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Will an epoxy coating stop sap from coming out of the wood?
-- Mother Nature created it, I just assemble it.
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#1 posted 08-19-2012 04:32 AM
Try Shellac Monte
-- http://artisticwoodstudio.com Custom furniture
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#2 posted 08-19-2012 04:40 PM
Monte, I just coated a slab of Juniper with epoxy and am wondering the same thing. This slab had already been finished with several coats of poly and a final coat of Trewax. Smooth as a baby’s butt to start with. Over time, the heart wood leaked some sap, so decided to try epoxy to reseal it. Will have to let you know the results over time. Am also anxious to hear more from LJ’ers about their experiences.
a1Jim, this is one of the few pieces I didn’t apply dewaxed shellac first, so maybe that would help out?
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#3 posted 08-19-2012 05:36 PM
in theory, it should.
-- Lis - Michigan - http://www.missmooseart.com - https://www.etsy.com/people/lisbokt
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#4 posted 08-19-2012 05:55 PM
I’ve heard that if the wood has been kiln-dried that the sap isn’t a problem, at least with Douglas Fir, which is famous for its sap. My DF is air dried and still I have found the sap hasn’t been a big problem, but then the wood has been sitting (after milling) for quite some time.
-- Dwight - "Free legal advice available - contact Dewey, Cheetam & Howe""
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#5 posted 08-19-2012 10:44 PM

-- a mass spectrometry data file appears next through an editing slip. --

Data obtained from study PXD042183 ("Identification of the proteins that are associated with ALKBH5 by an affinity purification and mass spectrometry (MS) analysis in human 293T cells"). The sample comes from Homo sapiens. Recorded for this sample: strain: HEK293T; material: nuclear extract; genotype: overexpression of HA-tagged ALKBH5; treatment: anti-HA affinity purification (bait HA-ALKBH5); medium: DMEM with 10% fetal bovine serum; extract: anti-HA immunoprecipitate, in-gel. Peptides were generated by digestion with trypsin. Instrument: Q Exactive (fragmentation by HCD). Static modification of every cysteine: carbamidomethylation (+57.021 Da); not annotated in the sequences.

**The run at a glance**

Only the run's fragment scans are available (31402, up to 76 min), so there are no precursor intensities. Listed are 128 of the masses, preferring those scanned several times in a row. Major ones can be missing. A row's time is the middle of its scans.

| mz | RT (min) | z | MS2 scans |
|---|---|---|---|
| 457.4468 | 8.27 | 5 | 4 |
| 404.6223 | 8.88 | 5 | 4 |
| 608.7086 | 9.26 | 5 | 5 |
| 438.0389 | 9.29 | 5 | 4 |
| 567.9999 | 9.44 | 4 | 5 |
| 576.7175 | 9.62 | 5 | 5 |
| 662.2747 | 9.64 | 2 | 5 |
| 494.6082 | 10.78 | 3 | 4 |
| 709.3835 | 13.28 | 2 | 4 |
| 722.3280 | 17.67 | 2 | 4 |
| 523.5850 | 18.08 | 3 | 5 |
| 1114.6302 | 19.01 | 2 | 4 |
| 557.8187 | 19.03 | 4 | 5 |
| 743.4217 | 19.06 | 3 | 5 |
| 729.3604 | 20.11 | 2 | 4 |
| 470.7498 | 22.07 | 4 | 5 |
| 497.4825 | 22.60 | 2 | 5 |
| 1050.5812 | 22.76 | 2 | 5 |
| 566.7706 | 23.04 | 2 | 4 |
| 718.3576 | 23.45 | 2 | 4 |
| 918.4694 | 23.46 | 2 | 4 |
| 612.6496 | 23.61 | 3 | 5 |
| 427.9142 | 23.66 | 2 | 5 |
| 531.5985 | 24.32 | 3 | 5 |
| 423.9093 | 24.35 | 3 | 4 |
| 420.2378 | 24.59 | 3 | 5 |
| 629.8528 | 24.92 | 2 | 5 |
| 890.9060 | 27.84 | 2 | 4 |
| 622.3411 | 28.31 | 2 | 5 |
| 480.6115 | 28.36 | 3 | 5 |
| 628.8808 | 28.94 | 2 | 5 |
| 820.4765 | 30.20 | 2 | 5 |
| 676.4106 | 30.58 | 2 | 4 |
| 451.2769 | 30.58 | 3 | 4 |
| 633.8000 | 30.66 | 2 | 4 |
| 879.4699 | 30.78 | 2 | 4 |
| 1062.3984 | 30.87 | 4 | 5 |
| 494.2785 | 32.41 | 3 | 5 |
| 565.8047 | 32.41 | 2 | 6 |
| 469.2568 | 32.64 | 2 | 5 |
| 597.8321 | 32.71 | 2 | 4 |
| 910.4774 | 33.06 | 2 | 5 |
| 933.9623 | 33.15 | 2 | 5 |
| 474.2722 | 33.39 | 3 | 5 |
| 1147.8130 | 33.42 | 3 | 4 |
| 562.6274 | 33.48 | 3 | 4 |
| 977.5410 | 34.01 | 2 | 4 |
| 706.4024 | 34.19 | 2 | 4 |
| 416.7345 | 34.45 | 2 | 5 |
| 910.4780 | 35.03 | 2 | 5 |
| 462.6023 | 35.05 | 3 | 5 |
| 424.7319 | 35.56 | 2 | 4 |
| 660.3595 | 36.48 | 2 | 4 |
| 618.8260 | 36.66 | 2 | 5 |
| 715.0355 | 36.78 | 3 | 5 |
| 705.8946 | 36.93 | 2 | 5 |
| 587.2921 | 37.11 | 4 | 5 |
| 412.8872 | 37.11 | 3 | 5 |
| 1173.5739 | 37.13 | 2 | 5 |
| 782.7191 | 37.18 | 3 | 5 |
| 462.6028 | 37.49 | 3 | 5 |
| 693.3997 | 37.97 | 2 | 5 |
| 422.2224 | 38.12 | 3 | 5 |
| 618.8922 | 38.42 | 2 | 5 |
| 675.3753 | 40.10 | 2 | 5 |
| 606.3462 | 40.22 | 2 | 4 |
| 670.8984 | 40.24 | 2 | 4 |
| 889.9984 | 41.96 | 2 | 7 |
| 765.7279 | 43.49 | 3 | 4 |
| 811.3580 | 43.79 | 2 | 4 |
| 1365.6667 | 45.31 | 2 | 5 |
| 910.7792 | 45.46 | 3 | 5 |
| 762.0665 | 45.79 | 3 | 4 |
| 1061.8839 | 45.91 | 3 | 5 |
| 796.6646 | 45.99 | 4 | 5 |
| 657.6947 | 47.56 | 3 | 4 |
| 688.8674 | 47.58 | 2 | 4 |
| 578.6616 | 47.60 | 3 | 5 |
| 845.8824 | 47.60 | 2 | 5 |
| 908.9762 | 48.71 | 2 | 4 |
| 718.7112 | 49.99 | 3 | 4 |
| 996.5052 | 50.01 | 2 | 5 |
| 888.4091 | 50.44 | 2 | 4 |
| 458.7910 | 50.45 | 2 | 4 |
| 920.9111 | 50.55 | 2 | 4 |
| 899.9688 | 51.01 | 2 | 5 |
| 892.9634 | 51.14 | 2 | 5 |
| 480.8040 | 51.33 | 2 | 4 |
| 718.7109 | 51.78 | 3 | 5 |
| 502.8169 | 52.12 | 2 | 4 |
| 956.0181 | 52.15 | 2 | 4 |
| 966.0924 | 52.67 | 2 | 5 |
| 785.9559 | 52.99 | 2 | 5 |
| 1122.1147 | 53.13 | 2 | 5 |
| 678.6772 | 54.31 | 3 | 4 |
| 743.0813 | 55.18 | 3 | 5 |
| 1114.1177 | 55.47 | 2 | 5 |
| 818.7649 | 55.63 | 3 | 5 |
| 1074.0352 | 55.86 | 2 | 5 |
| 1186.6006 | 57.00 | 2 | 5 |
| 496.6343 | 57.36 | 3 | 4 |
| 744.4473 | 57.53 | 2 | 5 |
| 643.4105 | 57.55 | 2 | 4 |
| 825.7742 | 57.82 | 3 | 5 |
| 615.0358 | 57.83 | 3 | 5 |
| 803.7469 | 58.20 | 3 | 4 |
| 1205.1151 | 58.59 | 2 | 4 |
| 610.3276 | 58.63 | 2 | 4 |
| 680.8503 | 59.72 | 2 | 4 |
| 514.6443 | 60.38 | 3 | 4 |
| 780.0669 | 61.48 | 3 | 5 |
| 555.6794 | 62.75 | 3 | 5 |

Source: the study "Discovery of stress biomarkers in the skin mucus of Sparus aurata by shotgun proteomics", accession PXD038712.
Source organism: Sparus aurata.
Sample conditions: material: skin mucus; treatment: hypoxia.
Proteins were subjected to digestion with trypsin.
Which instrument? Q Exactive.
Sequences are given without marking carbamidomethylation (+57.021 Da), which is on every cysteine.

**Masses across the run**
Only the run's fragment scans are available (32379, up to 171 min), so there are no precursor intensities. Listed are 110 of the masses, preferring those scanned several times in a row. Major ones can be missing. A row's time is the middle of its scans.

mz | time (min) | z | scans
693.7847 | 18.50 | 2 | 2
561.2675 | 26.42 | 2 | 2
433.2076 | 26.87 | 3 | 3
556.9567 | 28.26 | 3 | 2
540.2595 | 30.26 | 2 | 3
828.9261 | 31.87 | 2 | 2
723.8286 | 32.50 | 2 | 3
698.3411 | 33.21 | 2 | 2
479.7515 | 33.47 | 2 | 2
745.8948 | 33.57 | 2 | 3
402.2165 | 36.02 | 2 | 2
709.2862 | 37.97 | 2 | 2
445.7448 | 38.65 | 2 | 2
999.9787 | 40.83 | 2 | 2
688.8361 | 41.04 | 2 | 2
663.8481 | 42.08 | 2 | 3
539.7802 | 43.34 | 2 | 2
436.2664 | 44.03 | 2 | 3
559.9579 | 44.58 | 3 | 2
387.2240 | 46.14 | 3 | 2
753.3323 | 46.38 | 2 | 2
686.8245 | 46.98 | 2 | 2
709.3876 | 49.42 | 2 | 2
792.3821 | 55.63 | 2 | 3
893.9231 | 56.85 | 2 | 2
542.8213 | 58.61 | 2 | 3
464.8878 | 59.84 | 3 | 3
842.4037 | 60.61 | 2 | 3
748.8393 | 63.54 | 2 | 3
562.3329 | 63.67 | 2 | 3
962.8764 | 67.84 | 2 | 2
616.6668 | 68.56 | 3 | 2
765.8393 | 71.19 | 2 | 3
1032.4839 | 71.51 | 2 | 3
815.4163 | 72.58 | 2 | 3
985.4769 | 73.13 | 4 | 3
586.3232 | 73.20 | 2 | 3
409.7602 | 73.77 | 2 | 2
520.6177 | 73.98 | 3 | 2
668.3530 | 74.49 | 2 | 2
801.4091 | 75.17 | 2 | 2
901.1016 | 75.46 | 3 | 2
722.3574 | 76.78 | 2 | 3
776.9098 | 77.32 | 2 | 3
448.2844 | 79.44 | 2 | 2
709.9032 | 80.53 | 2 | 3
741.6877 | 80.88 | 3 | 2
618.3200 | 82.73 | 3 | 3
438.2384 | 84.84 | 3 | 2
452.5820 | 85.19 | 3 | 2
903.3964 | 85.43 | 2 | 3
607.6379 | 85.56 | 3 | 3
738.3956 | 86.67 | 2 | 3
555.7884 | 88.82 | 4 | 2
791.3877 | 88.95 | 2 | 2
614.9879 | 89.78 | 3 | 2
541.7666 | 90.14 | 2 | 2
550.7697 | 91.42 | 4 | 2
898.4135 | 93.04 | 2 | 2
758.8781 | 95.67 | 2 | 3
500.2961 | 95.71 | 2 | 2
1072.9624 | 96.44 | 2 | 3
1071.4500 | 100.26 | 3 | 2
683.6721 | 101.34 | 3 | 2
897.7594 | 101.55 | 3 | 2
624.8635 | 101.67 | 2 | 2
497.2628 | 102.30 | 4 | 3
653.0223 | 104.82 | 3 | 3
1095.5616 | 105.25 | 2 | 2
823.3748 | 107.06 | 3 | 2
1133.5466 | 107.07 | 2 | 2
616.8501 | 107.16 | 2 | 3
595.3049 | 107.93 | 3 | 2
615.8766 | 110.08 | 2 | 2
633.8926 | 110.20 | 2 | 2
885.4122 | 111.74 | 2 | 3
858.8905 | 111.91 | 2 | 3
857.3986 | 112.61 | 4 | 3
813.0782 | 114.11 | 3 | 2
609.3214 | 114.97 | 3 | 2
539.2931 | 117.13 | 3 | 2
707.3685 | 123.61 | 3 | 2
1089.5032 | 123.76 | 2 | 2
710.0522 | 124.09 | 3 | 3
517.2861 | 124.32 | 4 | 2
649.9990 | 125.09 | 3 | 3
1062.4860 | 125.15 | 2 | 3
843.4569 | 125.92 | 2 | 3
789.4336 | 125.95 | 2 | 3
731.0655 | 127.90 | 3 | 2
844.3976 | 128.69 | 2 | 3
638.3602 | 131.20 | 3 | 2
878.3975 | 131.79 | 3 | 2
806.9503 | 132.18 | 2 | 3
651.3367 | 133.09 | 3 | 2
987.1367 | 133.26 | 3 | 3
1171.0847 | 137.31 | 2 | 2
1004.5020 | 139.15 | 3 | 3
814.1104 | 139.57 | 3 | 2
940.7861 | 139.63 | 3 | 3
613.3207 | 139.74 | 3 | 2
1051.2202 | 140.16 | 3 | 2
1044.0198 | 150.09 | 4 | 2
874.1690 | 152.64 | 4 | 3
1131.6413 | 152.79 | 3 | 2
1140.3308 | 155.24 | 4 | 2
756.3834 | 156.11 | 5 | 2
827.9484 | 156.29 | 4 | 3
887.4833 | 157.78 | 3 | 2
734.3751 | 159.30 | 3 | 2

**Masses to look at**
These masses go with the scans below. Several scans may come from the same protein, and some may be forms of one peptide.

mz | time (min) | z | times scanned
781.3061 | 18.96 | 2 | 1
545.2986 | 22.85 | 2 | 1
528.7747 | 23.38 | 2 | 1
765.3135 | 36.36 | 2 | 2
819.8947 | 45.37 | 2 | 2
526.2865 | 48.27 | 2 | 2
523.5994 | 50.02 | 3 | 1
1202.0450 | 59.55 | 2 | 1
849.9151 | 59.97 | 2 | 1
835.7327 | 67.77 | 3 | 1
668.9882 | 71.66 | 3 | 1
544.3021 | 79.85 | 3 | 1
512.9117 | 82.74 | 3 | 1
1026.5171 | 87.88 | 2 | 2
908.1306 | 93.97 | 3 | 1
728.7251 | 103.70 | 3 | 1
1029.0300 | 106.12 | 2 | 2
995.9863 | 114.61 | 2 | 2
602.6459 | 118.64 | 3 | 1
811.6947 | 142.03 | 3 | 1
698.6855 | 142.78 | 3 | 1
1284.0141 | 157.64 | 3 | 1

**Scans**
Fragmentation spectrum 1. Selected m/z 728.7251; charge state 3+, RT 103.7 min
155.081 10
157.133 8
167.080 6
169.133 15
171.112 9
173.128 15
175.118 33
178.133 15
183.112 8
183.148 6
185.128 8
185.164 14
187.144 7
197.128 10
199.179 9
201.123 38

Put down Douglas Fir flooring my 10” x 40” porch last year. Sealed every board on three sides and the ends with primer. The face got three coats of urethane. Sap hasn’t been a problem. Major shrinkage has.
But, the entire State of Nebraska has been kiln dried. Maybe we should give up on corn and get into baked senseless, sap-free lumber.
-- DJ Peck, Lincoln Nebraska. I think of my shop as Fritter City. I am the Mayor.
12622 posts in 1564 days
#6 posted 08-20-2012 01:20 AM
Shellac does it for me (I used regular Bullseye as I didn’t have any dewaxed when I built my shop cabs from some really pitchy lap siding). Never tried epoxy for this.
-- " I'll try to be nicer, if you'll try to be smarter" gfadvm
468 posts in 1245 days
#7 posted 08-20-2012 09:59 PM
I’ve been working Jatoba wood, for an outdoor bench, for about 3 weeks now. Prior to the start of this, I did extensive research on Exotic Woods – Teak, Jatoba, Sipo, several others. These woods withstand the outdoor elements by their natural oils.
The research concluded that if you wipe the near-finished dimensioned wood with acetone or Isopropyl (sp) alcohol – this eliminates surface oils and sanding remnants; then cover with an epoxy (I use West Systems) you should be good to go. The ISO is preferred to acetone as it has 30% water, and raises the grain slightly, giving the epoxy more to grab onto. I’ve used the West Systems G/Flex 650 as an adhesive, and it is very tough stuff.
My recommendation is to contact West Systems customer service, to discuss your particulars – they’ve been great to me, and didn’t try to ‘market’ me.MJCD
-- Lead By Example; Make a Difference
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